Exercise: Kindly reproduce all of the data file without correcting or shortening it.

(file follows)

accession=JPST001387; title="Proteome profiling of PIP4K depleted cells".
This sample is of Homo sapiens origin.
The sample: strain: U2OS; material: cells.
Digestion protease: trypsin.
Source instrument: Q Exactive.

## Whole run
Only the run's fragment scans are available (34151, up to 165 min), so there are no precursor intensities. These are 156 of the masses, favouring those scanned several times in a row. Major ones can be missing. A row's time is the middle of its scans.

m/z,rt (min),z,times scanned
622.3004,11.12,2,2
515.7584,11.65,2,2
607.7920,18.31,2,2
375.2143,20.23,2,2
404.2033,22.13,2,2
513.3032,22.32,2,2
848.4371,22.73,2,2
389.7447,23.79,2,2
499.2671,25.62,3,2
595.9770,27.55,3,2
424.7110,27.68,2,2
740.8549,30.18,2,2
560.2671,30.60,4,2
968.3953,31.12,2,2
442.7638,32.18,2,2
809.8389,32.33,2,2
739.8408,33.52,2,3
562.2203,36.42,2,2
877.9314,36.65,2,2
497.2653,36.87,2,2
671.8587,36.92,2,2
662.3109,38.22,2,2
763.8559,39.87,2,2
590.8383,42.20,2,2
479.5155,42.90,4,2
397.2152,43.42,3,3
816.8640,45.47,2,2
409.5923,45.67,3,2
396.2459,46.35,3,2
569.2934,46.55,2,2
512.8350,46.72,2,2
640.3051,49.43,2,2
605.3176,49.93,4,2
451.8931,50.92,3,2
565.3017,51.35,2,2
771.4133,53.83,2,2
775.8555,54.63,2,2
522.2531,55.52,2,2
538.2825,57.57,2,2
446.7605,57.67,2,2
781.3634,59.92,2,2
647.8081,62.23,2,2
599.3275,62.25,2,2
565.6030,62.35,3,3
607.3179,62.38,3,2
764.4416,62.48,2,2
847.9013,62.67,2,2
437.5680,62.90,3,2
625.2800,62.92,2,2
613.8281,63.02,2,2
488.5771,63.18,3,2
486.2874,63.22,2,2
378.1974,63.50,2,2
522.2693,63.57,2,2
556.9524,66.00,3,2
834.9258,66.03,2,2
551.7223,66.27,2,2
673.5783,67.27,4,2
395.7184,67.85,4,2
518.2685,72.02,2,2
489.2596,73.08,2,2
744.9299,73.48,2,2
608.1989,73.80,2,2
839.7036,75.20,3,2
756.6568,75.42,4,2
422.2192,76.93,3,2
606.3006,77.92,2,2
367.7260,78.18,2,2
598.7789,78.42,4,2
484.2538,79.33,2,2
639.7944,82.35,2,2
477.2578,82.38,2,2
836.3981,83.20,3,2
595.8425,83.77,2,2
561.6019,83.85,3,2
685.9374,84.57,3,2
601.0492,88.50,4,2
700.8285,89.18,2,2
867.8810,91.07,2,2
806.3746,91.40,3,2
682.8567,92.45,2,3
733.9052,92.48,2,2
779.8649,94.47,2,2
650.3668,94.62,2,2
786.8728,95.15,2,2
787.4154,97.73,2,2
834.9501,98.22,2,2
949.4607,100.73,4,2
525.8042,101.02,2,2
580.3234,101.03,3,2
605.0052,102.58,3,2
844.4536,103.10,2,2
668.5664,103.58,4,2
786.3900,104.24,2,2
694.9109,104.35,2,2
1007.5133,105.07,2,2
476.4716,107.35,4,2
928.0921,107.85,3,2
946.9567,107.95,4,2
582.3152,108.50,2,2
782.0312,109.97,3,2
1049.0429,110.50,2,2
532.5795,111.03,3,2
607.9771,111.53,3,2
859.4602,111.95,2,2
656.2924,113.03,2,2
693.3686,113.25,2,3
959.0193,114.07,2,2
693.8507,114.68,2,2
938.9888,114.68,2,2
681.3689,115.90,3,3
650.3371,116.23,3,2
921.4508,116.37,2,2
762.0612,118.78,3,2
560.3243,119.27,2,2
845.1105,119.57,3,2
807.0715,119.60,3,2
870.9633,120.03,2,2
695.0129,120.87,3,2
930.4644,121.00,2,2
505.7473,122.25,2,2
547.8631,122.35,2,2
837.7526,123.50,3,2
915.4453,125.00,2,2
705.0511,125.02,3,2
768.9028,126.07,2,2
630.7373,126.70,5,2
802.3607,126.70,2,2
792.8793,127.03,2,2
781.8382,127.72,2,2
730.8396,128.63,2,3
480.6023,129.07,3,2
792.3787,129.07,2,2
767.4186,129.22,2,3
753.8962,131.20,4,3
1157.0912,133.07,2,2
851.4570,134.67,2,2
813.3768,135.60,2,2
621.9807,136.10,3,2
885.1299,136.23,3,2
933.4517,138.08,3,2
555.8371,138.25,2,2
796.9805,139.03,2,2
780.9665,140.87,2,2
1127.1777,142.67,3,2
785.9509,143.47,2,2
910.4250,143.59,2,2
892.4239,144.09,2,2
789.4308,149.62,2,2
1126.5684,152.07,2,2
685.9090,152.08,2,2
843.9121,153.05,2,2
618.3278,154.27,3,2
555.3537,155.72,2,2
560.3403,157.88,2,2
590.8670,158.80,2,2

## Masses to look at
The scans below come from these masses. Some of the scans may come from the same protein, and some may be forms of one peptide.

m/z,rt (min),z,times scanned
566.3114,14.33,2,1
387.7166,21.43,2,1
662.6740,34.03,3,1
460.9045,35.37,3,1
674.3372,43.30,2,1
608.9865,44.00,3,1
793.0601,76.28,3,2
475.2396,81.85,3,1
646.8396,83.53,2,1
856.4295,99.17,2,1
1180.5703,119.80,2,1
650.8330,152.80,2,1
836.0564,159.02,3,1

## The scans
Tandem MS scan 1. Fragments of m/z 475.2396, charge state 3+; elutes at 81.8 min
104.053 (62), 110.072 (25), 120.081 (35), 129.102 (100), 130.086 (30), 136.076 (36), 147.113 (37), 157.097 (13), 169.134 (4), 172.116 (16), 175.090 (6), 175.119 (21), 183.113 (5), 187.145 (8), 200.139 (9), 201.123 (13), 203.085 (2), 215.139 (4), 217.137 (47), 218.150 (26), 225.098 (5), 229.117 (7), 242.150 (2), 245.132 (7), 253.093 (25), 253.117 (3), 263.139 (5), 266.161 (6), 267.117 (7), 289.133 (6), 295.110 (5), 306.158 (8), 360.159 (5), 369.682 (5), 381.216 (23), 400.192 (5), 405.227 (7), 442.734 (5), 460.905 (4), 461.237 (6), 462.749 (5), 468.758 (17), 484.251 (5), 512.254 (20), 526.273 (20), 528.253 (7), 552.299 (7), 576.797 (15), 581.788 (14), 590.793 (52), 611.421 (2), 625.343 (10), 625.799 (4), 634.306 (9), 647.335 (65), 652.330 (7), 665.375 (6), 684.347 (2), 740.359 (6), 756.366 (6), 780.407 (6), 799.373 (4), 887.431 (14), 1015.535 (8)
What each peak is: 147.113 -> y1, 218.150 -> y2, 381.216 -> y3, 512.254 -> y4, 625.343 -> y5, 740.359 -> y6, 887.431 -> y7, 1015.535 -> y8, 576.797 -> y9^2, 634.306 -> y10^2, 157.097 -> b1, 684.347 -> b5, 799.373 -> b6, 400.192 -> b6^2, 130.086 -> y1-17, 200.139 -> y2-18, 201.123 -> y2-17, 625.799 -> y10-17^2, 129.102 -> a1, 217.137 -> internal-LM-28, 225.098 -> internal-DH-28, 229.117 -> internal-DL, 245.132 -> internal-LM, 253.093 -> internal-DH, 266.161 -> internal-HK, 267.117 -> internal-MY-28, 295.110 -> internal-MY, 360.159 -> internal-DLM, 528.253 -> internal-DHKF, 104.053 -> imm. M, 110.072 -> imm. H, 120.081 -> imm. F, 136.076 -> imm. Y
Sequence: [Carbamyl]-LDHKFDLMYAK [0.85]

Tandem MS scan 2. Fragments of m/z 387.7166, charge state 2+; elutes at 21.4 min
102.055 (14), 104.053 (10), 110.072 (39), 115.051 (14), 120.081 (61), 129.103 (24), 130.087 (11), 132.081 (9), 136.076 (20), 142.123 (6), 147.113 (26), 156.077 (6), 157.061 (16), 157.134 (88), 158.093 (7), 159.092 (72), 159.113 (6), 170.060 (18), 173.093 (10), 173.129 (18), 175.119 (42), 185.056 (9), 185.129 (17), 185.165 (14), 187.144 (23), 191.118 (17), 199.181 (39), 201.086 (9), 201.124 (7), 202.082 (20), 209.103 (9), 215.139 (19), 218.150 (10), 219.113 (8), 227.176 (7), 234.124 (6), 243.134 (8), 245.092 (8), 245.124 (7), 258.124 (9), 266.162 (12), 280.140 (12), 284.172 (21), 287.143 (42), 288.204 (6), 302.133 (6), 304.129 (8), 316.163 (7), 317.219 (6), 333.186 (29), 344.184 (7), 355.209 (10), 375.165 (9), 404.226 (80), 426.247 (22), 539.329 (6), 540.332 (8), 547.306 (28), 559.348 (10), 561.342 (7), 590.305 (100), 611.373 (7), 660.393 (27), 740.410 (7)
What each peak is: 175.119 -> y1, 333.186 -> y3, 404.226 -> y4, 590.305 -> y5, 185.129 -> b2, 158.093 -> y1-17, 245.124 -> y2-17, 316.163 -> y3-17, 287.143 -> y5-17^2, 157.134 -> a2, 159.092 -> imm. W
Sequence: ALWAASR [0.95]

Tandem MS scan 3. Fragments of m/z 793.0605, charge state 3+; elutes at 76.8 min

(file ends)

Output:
accession=JPST001387; title="Proteome profiling of PIP4K depleted cells".
This sample is of Homo sapiens origin.
The sample: strain: U2OS; material: cells.
Digestion protease: trypsin.
Source instrument: Q Exactive.

## Whole run
Only the run's fragment scans are available (34151, up to 165 min), so there are no precursor intensities. These are 156 of the masses, favouring those scanned several times in a row. Major ones can be missing. A row's time is the middle of its scans.

m/z,rt (min),z,times scanned
622.3004,11.12,2,2
515.7584,11.65,2,2
607.7920,18.31,2,2
375.2143,20.23,2,2
404.2033,22.13,2,2
513.3032,22.32,2,2
848.4371,22.73,2,2
389.7447,23.79,2,2
499.2671,25.62,3,2
595.9770,27.55,3,2
424.7110,27.68,2,2
740.8549,30.18,2,2
560.2671,30.60,4,2
968.3953,31.12,2,2
442.7638,32.18,2,2
809.8389,32.33,2,2
739.8408,33.52,2,3
562.2203,36.42,2,2
877.9314,36.65,2,2
497.2653,36.87,2,2
671.8587,36.92,2,2
662.3109,38.22,2,2
763.8559,39.87,2,2
590.8383,42.20,2,2
479.5155,42.90,4,2
397.2152,43.42,3,3
816.8640,45.47,2,2
409.5923,45.67,3,2
396.2459,46.35,3,2
569.2934,46.55,2,2
512.8350,46.72,2,2
640.3051,49.43,2,2
605.3176,49.93,4,2
451.8931,50.92,3,2
565.3017,51.35,2,2
771.4133,53.83,2,2
775.8555,54.63,2,2
522.2531,55.52,2,2
538.2825,57.57,2,2
446.7605,57.67,2,2
781.3634,59.92,2,2
647.8081,62.23,2,2
599.3275,62.25,2,2
565.6030,62.35,3,3
607.3179,62.38,3,2
764.4416,62.48,2,2
847.9013,62.67,2,2
437.5680,62.90,3,2
625.2800,62.92,2,2
613.8281,63.02,2,2
488.5771,63.18,3,2
486.2874,63.22,2,2
378.1974,63.50,2,2
522.2693,63.57,2,2
556.9524,66.00,3,2
834.9258,66.03,2,2
551.7223,66.27,2,2
673.5783,67.27,4,2
395.7184,67.85,4,2
518.2685,72.02,2,2
489.2596,73.08,2,2
744.9299,73.48,2,2
608.1989,73.80,2,2
839.7036,75.20,3,2
756.6568,75.42,4,2
422.2192,76.93,3,2
606.3006,77.92,2,2
367.7260,78.18,2,2
598.7789,78.42,4,2
484.2538,79.33,2,2
639.7944,82.35,2,2
477.2578,82.38,2,2
836.3981,83.20,3,2
595.8425,83.77,2,2
561.6019,83.85,3,2
685.9374,84.57,3,2
601.0492,88.50,4,2
700.8285,89.18,2,2
867.8810,91.07,2,2
806.3746,91.40,3,2
682.8567,92.45,2,3
733.9052,92.48,2,2
779.8649,94.47,2,2
650.3668,94.62,2,2
786.8728,95.15,2,2
787.4154,97.73,2,2
834.9501,98.22,2,2
949.4607,100.73,4,2
525.8042,101.02,2,2
580.3234,101.03,3,2
605.0052,102.58,3,2
844.4536,103.10,2,2
668.5664,103.58,4,2
786.3900,104.24,2,2
694.9109,104.35,2,2
1007.5133,105.07,2,2
476.4716,107.35,4,2
928.0921,107.85,3,2
946.9567,107.95,4,2
582.3152,108.50,2,2
782.0312,109.97,3,2
1049.0429,110.50,2,2
532.5795,111.03,3,2
607.9771,111.53,3,2
859.4602,111.95,2,2
656.2924,113.03,2,2
693.3686,113.25,2,3
959.0193,114.07,2,2
693.8507,114.68,2,2
938.9888,114.68,2,2
681.3689,115.90,3,3
650.3371,116.23,3,2
921.4508,116.37,2,2
762.0612,118.78,3,2
560.3243,119.27,2,2
845.1105,119.57,3,2
807.0715,119.60,3,2
870.9633,120.03,2,2
695.0129,120.87,3,2
930.4644,121.00,2,2
505.7473,122.25,2,2
547.8631,122.35,2,2
837.7526,123.50,3,2
915.4453,125.00,2,2
705.0511,125.02,3,2
768.9028,126.07,2,2
630.7373,126.70,5,2
802.3607,126.70,2,2
792.8793,127.03,2,2
781.8382,127.72,2,2
730.8396,128.63,2,3
480.6023,129.07,3,2
792.3787,129.07,2,2
767.4186,129.22,2,3
753.8962,131.20,4,3
1157.0912,133.07,2,2
851.4570,134.67,2,2
813.3768,135.60,2,2
621.9807,136.10,3,2
885.1299,136.23,3,2
933.4517,138.08,3,2
555.8371,138.25,2,2
796.9805,139.03,2,2
780.9665,140.87,2,2
1127.1777,142.67,3,2
785.9509,143.47,2,2
910.4250,143.59,2,2
892.4239,144.09,2,2
789.4308,149.62,2,2
1126.5684,152.07,2,2
685.9090,152.08,2,2
843.9121,153.05,2,2
618.3278,154.27,3,2
555.3537,155.72,2,2
560.3403,157.88,2,2
590.8670,158.80,2,2

## Masses to look at
The scans below come from these masses. Some of the scans may come from the same protein, and some may be forms of one peptide.

m/z,rt (min),z,times scanned
566.3114,14.33,2,1
387.7166,21.43,2,1
662.6740,34.03,3,1
460.9045,35.37,3,1
674.3372,43.30,2,1
608.9865,44.00,3,1
793.0601,76.28,3,2
475.2396,81.85,3,1
646.8396,83.53,2,1
856.4295,99.17,2,1
1180.5703,119.80,2,1
650.8330,152.80,2,1
836.0564,159.02,3,1

## The scans
Tandem MS scan 1. Fragments of m/z 475.2396, charge state 3+; elutes at 81.8 min
104.053 (62), 110.072 (25), 120.081 (35), 129.102 (100), 130.086 (30), 136.076 (36), 147.113 (37), 157.097 (13), 169.134 (4), 172.116 (16), 175.090 (6), 175.119 (21), 183.113 (5), 187.145 (8), 200.139 (9), 201.123 (13), 203.085 (2), 215.139 (4), 217.137 (47), 218.150 (26), 225.098 (5), 229.117 (7), 242.150 (2), 245.132 (7), 253.093 (25), 253.117 (3), 263.139 (5), 266.161 (6), 267.117 (7), 289.133 (6), 295.110 (5), 306.158 (8), 360.159 (5), 369.682 (5), 381.216 (23), 400.192 (5), 405.227 (7), 442.734 (5), 460.905 (4), 461.237 (6), 462.749 (5), 468.758 (17), 484.251 (5), 512.254 (20), 526.273 (20), 528.253 (7), 552.299 (7), 576.797 (15), 581.788 (14), 590.793 (52), 611.421 (2), 625.343 (10), 625.799 (4), 634.306 (9), 647.335 (65), 652.330 (7), 665.375 (6), 684.347 (2), 740.359 (6), 756.366 (6), 780.407 (6), 799.373 (4), 887.431 (14), 1015.535 (8)
What each peak is: 147.113 -> y1, 218.150 -> y2, 381.216 -> y3, 512.254 -> y4, 625.343 -> y5, 740.359 -> y6, 887.431 -> y7, 1015.535 -> y8, 576.797 -> y9^2, 634.306 -> y10^2, 157.097 -> b1, 684.347 -> b5, 799.373 -> b6, 400.192 -> b6^2, 130.086 -> y1-17, 200.139 -> y2-18, 201.123 -> y2-17, 625.799 -> y10-17^2, 129.102 -> a1, 217.137 -> internal-LM-28, 225.098 -> internal-DH-28, 229.117 -> internal-DL, 245.132 -> internal-LM, 253.093 -> internal-DH, 266.161 -> internal-HK, 267.117 -> internal-MY-28, 295.110 -> internal-MY, 360.159 -> internal-DLM, 528.253 -> internal-DHKF, 104.053 -> imm. M, 110.072 -> imm. H, 120.081 -> imm. F, 136.076 -> imm. Y
Sequence: [Carbamyl]-LDHKFDLMYAK [0.85]

Tandem MS scan 2. Fragments of m/z 387.7166, charge state 2+; elutes at 21.4 min
102.055 (14), 104.053 (10), 110.072 (39), 115.051 (14), 120.081 (61), 129.103 (24), 130.087 (11), 132.081 (9), 136.076 (20), 142.123 (6), 147.113 (26), 156.077 (6), 157.061 (16), 157.134 (88), 158.093 (7), 159.092 (72), 159.113 (6), 170.060 (18), 173.093 (10), 173.129 (18), 175.119 (42), 185.056 (9), 185.129 (17), 185.165 (14), 187.144 (23), 191.118 (17), 199.181 (39), 201.086 (9), 201.124 (7), 202.082 (20), 209.103 (9), 215.139 (19), 218.150 (10), 219.113 (8), 227.176 (7), 234.124 (6), 243.134 (8), 245.092 (8), 245.124 (7), 258.124 (9), 266.162 (12), 280.140 (12), 284.172 (21), 287.143 (42), 288.204 (6), 302.133 (6), 304.129 (8), 316.163 (7), 317.219 (6), 333.186 (29), 344.184 (7), 355.209 (10), 375.165 (9), 404.226 (80), 426.247 (22), 539.329 (6), 540.332 (8), 547.306 (28), 559.348 (10), 561.342 (7), 590.305 (100), 611.373 (7), 660.393 (27), 740.410 (7)
What each peak is: 175.119 -> y1, 333.186 -> y3, 404.226 -> y4, 590.305 -> y5, 185.129 -> b2, 158.093 -> y1-17, 245.124 -> y2-17, 316.163 -> y3-17, 287.143 -> y5-17^2, 157.134 -> a2, 159.092 -> imm. W
Sequence: ALWAASR [0.95]

Tandem MS scan 3. Fragments of m/z 793.0605, charge state 3+; elutes at 76.8 min